Outside a fundraiser, one man strode up to Rep. John Boehner, the House majority leader, and lectured him about the scandal involving disgraced Rep. Mark Foley and his sexually explicit computer messages to congressional pages.

A few hours later, Betty Fox stopped to answer questions at the Darke County Republican party pig roast, a pulled pork-and-speeches affair in a cavernous cinder-block exhibition hall on the local fair grounds.

She'll vote Republican up and down the ticket, she said, but Iraq weighs on her mind. "I was all for Bush going in there because I thought he had prayed about it," the 77-year-old Greenville resident said. But, she added, "It isn't going well and I don't know what can be done about it."

There's no barbecue or slaw — or friendly chatter — 90 miles distant that evening. It's more like dueling pistols at close range when Rep. Steve Chabot and Democratic challenger Joe Cranley debate in suburban Cincinnati.

A conservative since his election to Congress in 1994, Chabot tries to establish independent credentials. He stresses that he was one of only 16 GOP lawmakers to support Democratic legislation increasing disclosure of political activities.

Condemning Foley, he says anyone who knew about his activities and didn't take action "should be bounced out ... I don't care who they are."

Then he turns his attention to his rival, a member of the Cincinnati city council. The city has a bad business environment, he says. "Crime rates are way too high, too."

Cranley is next. "When Steve got elected in 1994 on the Contract with America they said they were going to end the scandals. Boy did they fail," he said. "They preach market solutions and what do they do? They give out no-bid contracts."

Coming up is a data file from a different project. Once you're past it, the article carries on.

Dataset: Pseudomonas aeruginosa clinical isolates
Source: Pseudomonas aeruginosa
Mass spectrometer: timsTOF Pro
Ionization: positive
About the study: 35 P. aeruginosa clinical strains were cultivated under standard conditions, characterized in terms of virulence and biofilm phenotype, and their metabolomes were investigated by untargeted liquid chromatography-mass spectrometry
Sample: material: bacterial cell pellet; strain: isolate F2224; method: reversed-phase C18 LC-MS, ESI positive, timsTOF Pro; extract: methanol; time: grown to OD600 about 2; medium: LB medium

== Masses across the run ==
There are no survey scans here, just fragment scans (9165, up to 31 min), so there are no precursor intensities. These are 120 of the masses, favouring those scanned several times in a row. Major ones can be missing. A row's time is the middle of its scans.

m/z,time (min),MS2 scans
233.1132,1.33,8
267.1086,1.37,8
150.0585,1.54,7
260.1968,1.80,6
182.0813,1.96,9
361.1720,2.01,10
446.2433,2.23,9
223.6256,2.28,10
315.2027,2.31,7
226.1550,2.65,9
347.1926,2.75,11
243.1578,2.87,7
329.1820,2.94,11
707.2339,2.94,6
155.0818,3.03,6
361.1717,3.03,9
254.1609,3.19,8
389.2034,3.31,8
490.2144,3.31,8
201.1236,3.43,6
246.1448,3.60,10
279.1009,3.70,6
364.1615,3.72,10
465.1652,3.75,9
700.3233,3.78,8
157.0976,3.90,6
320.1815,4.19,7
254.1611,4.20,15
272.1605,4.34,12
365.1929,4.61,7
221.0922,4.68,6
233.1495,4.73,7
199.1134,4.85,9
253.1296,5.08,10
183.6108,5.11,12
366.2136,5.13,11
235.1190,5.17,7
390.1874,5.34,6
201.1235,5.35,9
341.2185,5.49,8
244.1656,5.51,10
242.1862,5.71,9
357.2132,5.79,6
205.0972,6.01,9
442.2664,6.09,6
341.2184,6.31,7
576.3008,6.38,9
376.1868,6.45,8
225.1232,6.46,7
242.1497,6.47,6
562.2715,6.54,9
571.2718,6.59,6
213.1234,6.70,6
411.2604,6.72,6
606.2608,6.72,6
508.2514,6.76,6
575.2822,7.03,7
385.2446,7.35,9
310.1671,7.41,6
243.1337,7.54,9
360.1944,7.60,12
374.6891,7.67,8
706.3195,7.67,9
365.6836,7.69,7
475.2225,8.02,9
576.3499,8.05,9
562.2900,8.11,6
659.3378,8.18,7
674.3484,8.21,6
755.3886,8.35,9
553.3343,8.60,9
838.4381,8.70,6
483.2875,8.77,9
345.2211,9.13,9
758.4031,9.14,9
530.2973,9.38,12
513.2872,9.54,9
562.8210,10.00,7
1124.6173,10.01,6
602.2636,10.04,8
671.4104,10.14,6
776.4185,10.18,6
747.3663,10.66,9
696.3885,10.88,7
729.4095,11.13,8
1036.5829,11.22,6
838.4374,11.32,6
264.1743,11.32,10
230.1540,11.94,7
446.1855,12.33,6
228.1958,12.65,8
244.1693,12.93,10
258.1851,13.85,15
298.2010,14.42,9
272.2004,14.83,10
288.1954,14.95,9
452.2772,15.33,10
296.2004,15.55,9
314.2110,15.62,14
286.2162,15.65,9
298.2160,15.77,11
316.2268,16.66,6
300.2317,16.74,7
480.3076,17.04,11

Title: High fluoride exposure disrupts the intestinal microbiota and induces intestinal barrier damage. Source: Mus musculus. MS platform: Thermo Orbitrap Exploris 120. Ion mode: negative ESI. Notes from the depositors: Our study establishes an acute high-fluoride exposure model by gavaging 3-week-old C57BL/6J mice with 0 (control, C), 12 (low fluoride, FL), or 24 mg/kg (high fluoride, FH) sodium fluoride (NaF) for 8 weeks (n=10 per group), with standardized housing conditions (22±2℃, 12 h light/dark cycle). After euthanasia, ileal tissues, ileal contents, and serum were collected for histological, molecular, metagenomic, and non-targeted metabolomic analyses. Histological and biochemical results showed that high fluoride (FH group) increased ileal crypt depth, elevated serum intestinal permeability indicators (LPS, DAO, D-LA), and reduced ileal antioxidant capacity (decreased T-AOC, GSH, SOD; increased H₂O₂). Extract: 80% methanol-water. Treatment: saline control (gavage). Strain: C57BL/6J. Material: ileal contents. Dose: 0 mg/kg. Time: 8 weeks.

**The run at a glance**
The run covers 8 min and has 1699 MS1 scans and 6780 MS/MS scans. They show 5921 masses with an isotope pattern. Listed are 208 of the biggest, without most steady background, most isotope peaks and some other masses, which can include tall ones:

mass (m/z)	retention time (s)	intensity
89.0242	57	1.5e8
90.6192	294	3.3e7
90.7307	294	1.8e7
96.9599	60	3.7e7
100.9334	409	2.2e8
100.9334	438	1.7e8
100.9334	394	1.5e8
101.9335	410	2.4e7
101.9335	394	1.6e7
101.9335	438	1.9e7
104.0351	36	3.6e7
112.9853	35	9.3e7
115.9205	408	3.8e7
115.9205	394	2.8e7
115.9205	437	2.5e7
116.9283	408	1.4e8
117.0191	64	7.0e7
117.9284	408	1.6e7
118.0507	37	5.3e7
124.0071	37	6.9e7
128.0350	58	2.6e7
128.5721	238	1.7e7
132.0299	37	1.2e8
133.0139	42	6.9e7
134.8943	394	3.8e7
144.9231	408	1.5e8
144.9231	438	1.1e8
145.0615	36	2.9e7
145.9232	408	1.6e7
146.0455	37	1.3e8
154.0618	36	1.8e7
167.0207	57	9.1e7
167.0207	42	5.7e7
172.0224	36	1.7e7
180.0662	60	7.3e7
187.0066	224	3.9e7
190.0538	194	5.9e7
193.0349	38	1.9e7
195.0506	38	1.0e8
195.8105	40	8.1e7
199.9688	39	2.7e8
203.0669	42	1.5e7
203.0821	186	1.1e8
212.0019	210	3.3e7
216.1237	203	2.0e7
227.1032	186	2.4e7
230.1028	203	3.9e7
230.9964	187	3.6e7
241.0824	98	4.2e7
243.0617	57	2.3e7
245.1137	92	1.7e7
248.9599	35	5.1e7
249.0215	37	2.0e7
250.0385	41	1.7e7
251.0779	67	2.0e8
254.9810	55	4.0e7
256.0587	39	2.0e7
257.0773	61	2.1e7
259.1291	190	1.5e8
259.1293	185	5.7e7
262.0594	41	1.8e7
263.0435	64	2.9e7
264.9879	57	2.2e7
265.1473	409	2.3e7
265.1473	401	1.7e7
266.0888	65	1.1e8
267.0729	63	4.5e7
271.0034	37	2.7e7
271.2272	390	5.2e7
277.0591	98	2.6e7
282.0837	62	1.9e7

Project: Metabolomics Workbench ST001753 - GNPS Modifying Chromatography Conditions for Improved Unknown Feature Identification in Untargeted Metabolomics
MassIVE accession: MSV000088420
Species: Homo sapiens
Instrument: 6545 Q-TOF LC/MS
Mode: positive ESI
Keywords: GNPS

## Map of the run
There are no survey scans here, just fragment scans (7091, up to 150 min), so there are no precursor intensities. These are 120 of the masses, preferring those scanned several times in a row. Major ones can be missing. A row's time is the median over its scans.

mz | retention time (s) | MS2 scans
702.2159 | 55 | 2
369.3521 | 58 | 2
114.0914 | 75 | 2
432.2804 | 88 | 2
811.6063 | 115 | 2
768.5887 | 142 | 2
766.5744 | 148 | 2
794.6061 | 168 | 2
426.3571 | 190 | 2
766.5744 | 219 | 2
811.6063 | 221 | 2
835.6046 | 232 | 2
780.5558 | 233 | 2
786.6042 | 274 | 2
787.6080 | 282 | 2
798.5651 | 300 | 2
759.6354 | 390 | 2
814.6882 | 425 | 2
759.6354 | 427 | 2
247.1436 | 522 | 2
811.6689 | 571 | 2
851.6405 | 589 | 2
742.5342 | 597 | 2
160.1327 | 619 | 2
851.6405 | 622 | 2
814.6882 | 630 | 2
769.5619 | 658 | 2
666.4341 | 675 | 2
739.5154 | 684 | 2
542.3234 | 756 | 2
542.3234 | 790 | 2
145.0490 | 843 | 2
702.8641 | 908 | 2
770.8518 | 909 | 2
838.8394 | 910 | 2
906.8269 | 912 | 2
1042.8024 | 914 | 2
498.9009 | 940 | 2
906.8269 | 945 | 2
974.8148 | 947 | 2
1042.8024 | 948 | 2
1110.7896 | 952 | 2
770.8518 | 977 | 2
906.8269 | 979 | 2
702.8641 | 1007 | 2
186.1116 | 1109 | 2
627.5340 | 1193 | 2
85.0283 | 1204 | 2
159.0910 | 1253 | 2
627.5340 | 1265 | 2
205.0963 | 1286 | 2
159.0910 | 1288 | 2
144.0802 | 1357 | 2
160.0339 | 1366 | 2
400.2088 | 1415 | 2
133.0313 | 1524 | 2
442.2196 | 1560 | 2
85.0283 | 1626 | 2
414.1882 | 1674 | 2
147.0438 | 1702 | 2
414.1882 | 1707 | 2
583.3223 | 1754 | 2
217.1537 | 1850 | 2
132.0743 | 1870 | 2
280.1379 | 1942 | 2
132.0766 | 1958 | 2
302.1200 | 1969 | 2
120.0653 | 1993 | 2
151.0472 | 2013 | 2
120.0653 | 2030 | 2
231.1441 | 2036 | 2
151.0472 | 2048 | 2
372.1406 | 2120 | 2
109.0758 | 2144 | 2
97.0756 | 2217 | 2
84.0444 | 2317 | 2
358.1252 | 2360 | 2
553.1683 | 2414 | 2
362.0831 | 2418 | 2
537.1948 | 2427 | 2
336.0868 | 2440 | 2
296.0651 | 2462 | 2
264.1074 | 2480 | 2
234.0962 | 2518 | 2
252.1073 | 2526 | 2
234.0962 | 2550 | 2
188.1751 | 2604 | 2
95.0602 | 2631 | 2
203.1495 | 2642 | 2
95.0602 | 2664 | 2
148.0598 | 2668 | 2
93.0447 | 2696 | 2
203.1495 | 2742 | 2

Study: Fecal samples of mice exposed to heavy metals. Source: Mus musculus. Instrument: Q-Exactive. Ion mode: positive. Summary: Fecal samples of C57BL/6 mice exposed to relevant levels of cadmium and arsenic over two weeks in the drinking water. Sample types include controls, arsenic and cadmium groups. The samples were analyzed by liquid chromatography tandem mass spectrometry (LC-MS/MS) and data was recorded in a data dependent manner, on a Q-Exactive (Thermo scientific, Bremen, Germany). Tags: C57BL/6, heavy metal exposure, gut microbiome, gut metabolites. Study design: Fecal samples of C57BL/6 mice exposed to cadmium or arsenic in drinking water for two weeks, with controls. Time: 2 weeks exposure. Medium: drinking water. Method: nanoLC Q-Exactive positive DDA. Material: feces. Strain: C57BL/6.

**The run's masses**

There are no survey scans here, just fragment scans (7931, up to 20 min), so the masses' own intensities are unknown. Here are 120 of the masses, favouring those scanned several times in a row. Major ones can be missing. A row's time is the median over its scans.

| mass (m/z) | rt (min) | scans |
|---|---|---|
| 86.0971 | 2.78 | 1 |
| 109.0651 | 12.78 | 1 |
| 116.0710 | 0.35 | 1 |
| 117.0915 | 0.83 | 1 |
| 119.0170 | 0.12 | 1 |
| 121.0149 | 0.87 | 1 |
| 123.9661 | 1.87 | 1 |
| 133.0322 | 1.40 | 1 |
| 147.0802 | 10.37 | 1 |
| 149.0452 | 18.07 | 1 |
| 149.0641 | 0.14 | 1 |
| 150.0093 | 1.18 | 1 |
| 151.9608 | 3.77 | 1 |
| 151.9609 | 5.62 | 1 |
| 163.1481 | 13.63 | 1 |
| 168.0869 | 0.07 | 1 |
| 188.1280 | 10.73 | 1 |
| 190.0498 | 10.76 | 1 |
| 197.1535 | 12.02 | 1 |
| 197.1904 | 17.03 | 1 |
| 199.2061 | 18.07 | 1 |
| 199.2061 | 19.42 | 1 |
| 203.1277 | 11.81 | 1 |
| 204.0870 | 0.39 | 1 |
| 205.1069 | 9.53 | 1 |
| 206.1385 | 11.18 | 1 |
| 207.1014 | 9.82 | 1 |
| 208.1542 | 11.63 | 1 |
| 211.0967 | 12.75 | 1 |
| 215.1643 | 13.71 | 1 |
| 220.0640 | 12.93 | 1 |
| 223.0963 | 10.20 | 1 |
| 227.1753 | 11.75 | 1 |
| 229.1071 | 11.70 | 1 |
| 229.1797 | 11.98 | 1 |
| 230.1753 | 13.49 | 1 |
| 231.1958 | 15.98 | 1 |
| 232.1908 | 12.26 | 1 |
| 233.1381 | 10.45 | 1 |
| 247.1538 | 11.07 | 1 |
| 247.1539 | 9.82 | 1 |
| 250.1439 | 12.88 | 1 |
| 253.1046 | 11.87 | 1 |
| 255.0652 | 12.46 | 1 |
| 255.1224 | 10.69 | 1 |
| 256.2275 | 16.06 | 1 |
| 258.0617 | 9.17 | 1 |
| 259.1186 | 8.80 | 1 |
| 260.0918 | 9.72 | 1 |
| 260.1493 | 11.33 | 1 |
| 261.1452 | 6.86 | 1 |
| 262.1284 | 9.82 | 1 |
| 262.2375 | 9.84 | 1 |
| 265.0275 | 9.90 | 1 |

He criticizes Republicans on the war in Iraq and for refusing to raise the minimum wage increase. "I've taken a pledge not to accept a pay raise until the federal budget is balanced," he concludes.

Chabot, relentless, sees an opening.

"It's great my opponent takes a pledge not to take a pay raise in Congress, because he's taken them on the city council."

Given the political environment, officials in both parties budgeted for television advertising in the Chabot-Cranley race months ago, and have made good on their promises.

It's Chabot's toughest race in six years, a durable incumbent struggling against a tide. In contrast, Republican officials say Rep. Jean Schmidt's difficulties in a next-door district are largely of her own making.

Elected to a safely Republican seat in 2005, she quickly drew national attention during a debate over Iraq. "Cowards cut and run, Marines never do," she said, speaking of Rep. John Murtha, a 37-year veteran of the Marines. She quickly apologized.

If Murtha, D-Pa., forgave, he didn't forget, campaigning recently for Democratic challenger Victoria Wulsin. Unlike Cranley, Wulsin is in political limbo, waiting to find out whether Democratic Party strategists in Washington deem her race competitive enough to invest in.

"I think Rahm Emanuel is about to send me a check, so that's good," she said of the chairman of the House Democratic campaign committee. "I don't think it's come yet."

Republicans insist Chabot is comfortably ahead, and Schmidt is in no danger of losing.

But they're not taking any chances, either, even though the district gave Bush 64 percent of the vote in 2004.

The House GOP campaign committee recently spent more than $100,000 for mass mailings to shore up Schmidt's chances.